In what is also the 400th anniversary of Shakespeare’s death, Trevor Nunn offers a surprisingly modern take on King John at the Rose Theatre Kingston. Nunn’s modern recrafting of the narrative works, however, the modern staging falls flat, thanks in part to large flat screens.
This story of politics, power and plots takes place against a large battlement, designed by John Napier and Mark Friend. It’s an immense and intricate backdrop, but is under utilised for the most part. One thing which Nunn makes full use of, though, is source material, melding Shakespeare’s text with The Troublesome Reign of King John. What results is an invigorated narrative, bringing new readings to light. Nunn also brings an unexpected levity to proceedings, though the continual playing of lines for laugh does drag a bit. Culminating in rather uncomfortable laughter in the final scene of Nunn’s version, which essentially condemns King John to an eternal hell.
One theme which is expertly drawn out by Nunn is the power of words versus actions, with the former seemingly the victor. It is not through war that Angiers opens its doors, but words of love. It is with words that Arthur conquers Hubert’s heart and we see Philip’s tongue prove sharper than the sword, forcing lords to sheath their weapons. Nunn’s staging reinforces the importance of this theme, the power of telling not showing, with no fights taking place on stage.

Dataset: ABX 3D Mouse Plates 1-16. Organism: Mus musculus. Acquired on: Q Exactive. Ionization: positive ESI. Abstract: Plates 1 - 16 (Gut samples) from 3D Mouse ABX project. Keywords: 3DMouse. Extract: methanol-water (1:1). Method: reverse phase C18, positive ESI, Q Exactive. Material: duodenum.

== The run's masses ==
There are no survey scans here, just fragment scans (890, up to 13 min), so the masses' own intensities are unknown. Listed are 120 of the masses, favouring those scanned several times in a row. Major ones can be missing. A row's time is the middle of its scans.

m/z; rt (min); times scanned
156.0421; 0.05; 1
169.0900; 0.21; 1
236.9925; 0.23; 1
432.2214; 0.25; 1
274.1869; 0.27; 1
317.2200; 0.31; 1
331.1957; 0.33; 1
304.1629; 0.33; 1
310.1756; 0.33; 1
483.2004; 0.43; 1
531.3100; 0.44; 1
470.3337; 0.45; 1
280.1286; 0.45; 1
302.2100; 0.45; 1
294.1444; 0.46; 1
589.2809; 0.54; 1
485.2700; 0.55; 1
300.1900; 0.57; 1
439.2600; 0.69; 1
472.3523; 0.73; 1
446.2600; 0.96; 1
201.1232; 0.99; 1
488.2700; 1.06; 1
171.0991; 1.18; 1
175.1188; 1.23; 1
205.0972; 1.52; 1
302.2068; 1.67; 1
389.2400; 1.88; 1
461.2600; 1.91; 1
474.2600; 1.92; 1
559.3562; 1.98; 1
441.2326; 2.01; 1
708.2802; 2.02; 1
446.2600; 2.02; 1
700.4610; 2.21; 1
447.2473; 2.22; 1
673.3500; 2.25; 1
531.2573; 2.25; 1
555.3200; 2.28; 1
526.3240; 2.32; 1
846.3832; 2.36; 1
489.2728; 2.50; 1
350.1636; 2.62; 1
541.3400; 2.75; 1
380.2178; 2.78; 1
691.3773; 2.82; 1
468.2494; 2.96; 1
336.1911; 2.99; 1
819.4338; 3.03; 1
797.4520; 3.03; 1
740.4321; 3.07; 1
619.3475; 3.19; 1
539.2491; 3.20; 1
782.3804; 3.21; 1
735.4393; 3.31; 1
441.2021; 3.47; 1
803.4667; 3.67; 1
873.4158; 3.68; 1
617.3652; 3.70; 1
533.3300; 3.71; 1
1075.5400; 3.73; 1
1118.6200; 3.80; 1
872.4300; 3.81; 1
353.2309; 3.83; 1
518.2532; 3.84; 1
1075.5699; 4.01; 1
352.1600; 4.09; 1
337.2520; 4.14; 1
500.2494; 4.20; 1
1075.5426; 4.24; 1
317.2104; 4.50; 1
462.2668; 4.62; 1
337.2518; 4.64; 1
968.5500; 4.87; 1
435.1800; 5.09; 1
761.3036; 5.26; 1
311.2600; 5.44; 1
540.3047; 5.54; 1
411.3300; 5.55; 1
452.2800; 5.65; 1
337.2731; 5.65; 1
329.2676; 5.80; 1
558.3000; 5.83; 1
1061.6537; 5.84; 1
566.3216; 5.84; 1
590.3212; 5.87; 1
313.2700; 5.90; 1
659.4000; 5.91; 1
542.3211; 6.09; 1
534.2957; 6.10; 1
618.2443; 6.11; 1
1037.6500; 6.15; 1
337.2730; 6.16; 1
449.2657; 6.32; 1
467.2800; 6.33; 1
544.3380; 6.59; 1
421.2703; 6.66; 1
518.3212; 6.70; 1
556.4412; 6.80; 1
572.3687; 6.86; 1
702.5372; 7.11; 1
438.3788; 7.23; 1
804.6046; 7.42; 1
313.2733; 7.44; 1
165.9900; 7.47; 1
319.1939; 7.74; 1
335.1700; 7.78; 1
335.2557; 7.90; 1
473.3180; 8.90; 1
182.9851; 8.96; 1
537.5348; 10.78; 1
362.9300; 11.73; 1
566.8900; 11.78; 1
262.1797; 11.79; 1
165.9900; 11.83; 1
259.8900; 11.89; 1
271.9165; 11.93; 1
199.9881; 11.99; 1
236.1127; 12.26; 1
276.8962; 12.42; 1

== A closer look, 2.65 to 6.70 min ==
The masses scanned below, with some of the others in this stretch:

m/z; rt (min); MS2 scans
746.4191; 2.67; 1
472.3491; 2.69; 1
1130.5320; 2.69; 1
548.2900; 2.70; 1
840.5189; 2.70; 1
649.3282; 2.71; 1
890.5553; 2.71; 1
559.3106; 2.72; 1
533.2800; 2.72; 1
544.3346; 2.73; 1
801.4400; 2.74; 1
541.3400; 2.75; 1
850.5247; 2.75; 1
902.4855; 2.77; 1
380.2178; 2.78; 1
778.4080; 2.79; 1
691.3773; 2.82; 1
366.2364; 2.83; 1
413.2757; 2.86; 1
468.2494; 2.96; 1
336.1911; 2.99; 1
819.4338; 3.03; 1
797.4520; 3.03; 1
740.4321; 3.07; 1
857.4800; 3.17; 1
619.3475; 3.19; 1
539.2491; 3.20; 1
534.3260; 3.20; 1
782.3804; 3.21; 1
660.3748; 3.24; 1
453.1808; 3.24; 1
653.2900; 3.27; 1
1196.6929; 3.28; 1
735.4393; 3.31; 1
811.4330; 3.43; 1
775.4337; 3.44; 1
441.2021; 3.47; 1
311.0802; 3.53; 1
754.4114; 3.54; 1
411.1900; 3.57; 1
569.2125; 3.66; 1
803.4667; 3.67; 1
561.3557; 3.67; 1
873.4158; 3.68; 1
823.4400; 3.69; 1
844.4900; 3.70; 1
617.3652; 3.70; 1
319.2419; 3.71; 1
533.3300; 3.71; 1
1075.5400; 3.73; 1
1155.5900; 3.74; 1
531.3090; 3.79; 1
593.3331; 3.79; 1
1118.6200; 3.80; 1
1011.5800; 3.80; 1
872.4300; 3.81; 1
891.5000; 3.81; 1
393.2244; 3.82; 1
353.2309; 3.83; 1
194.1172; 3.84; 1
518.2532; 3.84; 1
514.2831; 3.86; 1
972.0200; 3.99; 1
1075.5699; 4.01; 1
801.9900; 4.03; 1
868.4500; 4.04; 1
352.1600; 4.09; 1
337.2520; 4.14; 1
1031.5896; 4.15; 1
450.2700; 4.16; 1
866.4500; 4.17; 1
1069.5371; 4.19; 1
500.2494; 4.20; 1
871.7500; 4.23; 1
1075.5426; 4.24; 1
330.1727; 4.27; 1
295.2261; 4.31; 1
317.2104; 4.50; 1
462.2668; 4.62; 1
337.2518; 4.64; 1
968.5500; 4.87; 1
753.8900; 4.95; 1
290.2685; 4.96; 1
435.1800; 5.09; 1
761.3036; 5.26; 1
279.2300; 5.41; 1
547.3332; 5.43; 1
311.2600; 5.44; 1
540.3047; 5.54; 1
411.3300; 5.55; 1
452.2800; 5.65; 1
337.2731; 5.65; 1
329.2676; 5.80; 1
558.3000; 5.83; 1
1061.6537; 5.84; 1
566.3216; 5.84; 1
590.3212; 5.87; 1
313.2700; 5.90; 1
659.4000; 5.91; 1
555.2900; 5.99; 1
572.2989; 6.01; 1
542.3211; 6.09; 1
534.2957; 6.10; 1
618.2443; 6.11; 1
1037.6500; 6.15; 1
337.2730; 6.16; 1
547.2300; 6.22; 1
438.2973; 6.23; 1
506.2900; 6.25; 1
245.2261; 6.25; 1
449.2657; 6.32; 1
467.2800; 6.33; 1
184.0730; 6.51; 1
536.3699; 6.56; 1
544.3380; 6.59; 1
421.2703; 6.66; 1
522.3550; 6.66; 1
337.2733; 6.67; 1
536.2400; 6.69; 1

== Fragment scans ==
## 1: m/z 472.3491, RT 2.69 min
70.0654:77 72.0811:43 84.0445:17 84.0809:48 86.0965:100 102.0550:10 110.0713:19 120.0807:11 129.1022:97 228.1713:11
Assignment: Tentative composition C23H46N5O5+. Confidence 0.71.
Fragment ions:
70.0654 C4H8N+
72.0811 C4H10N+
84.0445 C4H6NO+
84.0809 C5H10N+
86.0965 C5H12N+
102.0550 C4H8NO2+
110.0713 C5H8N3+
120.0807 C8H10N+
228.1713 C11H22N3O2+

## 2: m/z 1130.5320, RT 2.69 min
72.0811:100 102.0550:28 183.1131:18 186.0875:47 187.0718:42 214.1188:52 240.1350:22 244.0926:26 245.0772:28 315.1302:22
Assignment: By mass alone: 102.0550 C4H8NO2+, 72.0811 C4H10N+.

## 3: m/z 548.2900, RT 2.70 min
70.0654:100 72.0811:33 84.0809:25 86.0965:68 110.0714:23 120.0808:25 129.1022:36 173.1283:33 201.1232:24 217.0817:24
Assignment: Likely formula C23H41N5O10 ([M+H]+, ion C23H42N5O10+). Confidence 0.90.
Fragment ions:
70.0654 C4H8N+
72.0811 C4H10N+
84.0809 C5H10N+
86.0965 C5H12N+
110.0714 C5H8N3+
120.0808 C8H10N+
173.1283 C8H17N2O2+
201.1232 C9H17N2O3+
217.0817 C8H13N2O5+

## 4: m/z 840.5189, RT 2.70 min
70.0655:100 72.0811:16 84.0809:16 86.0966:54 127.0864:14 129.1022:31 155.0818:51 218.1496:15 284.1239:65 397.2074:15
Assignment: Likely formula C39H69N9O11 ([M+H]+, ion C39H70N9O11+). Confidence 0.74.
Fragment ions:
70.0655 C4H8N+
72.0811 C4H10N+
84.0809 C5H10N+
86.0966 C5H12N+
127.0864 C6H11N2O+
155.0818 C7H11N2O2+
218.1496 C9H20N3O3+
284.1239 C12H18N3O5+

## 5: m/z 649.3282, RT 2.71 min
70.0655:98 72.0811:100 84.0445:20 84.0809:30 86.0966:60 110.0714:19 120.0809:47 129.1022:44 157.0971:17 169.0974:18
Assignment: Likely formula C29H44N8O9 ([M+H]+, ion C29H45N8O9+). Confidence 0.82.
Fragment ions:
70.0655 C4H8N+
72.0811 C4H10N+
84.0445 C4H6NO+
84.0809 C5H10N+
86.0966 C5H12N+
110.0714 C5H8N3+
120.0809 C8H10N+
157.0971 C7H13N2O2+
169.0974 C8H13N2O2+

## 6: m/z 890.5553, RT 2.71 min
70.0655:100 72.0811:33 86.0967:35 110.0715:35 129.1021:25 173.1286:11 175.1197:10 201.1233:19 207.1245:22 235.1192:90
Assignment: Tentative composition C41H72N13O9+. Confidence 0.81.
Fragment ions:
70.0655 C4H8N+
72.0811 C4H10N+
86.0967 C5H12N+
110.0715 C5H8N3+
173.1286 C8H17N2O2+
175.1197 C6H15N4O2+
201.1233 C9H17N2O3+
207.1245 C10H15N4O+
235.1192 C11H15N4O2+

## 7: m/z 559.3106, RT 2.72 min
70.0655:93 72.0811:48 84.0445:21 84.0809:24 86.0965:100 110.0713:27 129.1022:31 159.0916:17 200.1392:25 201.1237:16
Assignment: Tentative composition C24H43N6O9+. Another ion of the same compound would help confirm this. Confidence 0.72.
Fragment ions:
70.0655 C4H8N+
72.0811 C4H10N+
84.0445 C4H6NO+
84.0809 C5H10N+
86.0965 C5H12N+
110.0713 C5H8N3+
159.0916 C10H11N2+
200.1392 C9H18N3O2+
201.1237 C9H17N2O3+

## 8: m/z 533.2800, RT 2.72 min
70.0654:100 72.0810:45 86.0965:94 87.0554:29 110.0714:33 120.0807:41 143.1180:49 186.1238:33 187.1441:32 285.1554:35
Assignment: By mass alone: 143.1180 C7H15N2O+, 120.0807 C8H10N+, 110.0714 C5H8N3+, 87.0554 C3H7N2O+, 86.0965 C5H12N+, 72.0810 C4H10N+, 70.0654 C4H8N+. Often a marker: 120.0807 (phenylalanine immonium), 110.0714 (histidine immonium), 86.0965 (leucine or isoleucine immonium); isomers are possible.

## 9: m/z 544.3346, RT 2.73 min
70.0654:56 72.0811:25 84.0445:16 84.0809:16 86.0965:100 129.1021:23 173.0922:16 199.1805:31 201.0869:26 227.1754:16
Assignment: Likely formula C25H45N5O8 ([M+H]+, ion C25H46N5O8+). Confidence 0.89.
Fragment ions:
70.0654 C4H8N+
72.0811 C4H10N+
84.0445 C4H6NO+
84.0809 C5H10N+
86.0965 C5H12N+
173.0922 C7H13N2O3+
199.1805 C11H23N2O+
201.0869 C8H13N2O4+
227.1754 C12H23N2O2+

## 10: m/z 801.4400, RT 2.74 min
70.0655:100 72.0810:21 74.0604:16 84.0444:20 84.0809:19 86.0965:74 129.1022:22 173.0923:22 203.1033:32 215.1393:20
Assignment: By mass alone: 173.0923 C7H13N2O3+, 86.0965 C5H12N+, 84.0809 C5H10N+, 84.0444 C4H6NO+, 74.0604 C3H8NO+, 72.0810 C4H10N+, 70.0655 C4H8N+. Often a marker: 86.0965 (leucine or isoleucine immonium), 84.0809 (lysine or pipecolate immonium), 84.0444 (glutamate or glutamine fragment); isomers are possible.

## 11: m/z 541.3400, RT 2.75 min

Fights are still shown to the audience in a way. Two screens play various footage throughout: montages, some rather outdated looking fights and live footage. It’s a frankly bizarre addition and one which for me is jarring. At points it signifies scenes in which the different factions appeal to us, the audience, the people, reminiscent of the leadership debates. But later, this pre-established point of view shifts as the camera shows the private coronation of Henry, something we the people wouldn’t see. Arguably, its worst use is in the death of Henry which is laughable, probably the only bit of the play which Nunn didn’t intended to be so. There are countless ways to have done that scene without a frankly comical clip of a body falling in slow motion. All it was missing was a Wilhelm scream. This use of storytelling somehow feels both modern and outdated.
Ballard revels in the ‘Mum’s boy’ role, playing for laughs and obviously relishing every minute. You get a real sense of John as being put into this position too soon, not mature enough despite his years: petulant and full of pomp, he storms across the stage. Ballard ensures John does not carry himself as a king, with his physicality suggesting he is not ready for this, adjusting the robe and fiddling with the crown. Other stand out performances include Joe Bannister’s Dauphin, charming both the people’s hearts and our own before a sudden betrayal. Stephen Kennedy steals the show as Hubert, a part which could easily fade into the background amongst lords and other citizens. Kennedy bringing such emotional truth and weight to every word and utterance, particularly on discovering Henry’s body. Howard Charles makes for a bold and brash Bastard Philip, though at points should just let the words speak for themselves. The same can be said for Lisa Dillon’s Constance, who’s outbreak in the marriage scene would feel more palpable, more threatening were she to let the words show her rage, not peevishly throwing everything to the ground.
Verdict: a modern recrafting of King John, breathing new life into the play. Falling short on modern staging, perhaps Nunn should have heeded a theme from the play: tell, don’t show.
King John is playing until Sunday 5th June at the Rose Theatre Kingston. For more information and to book tickets, visit the Rose Theatre Kingston website.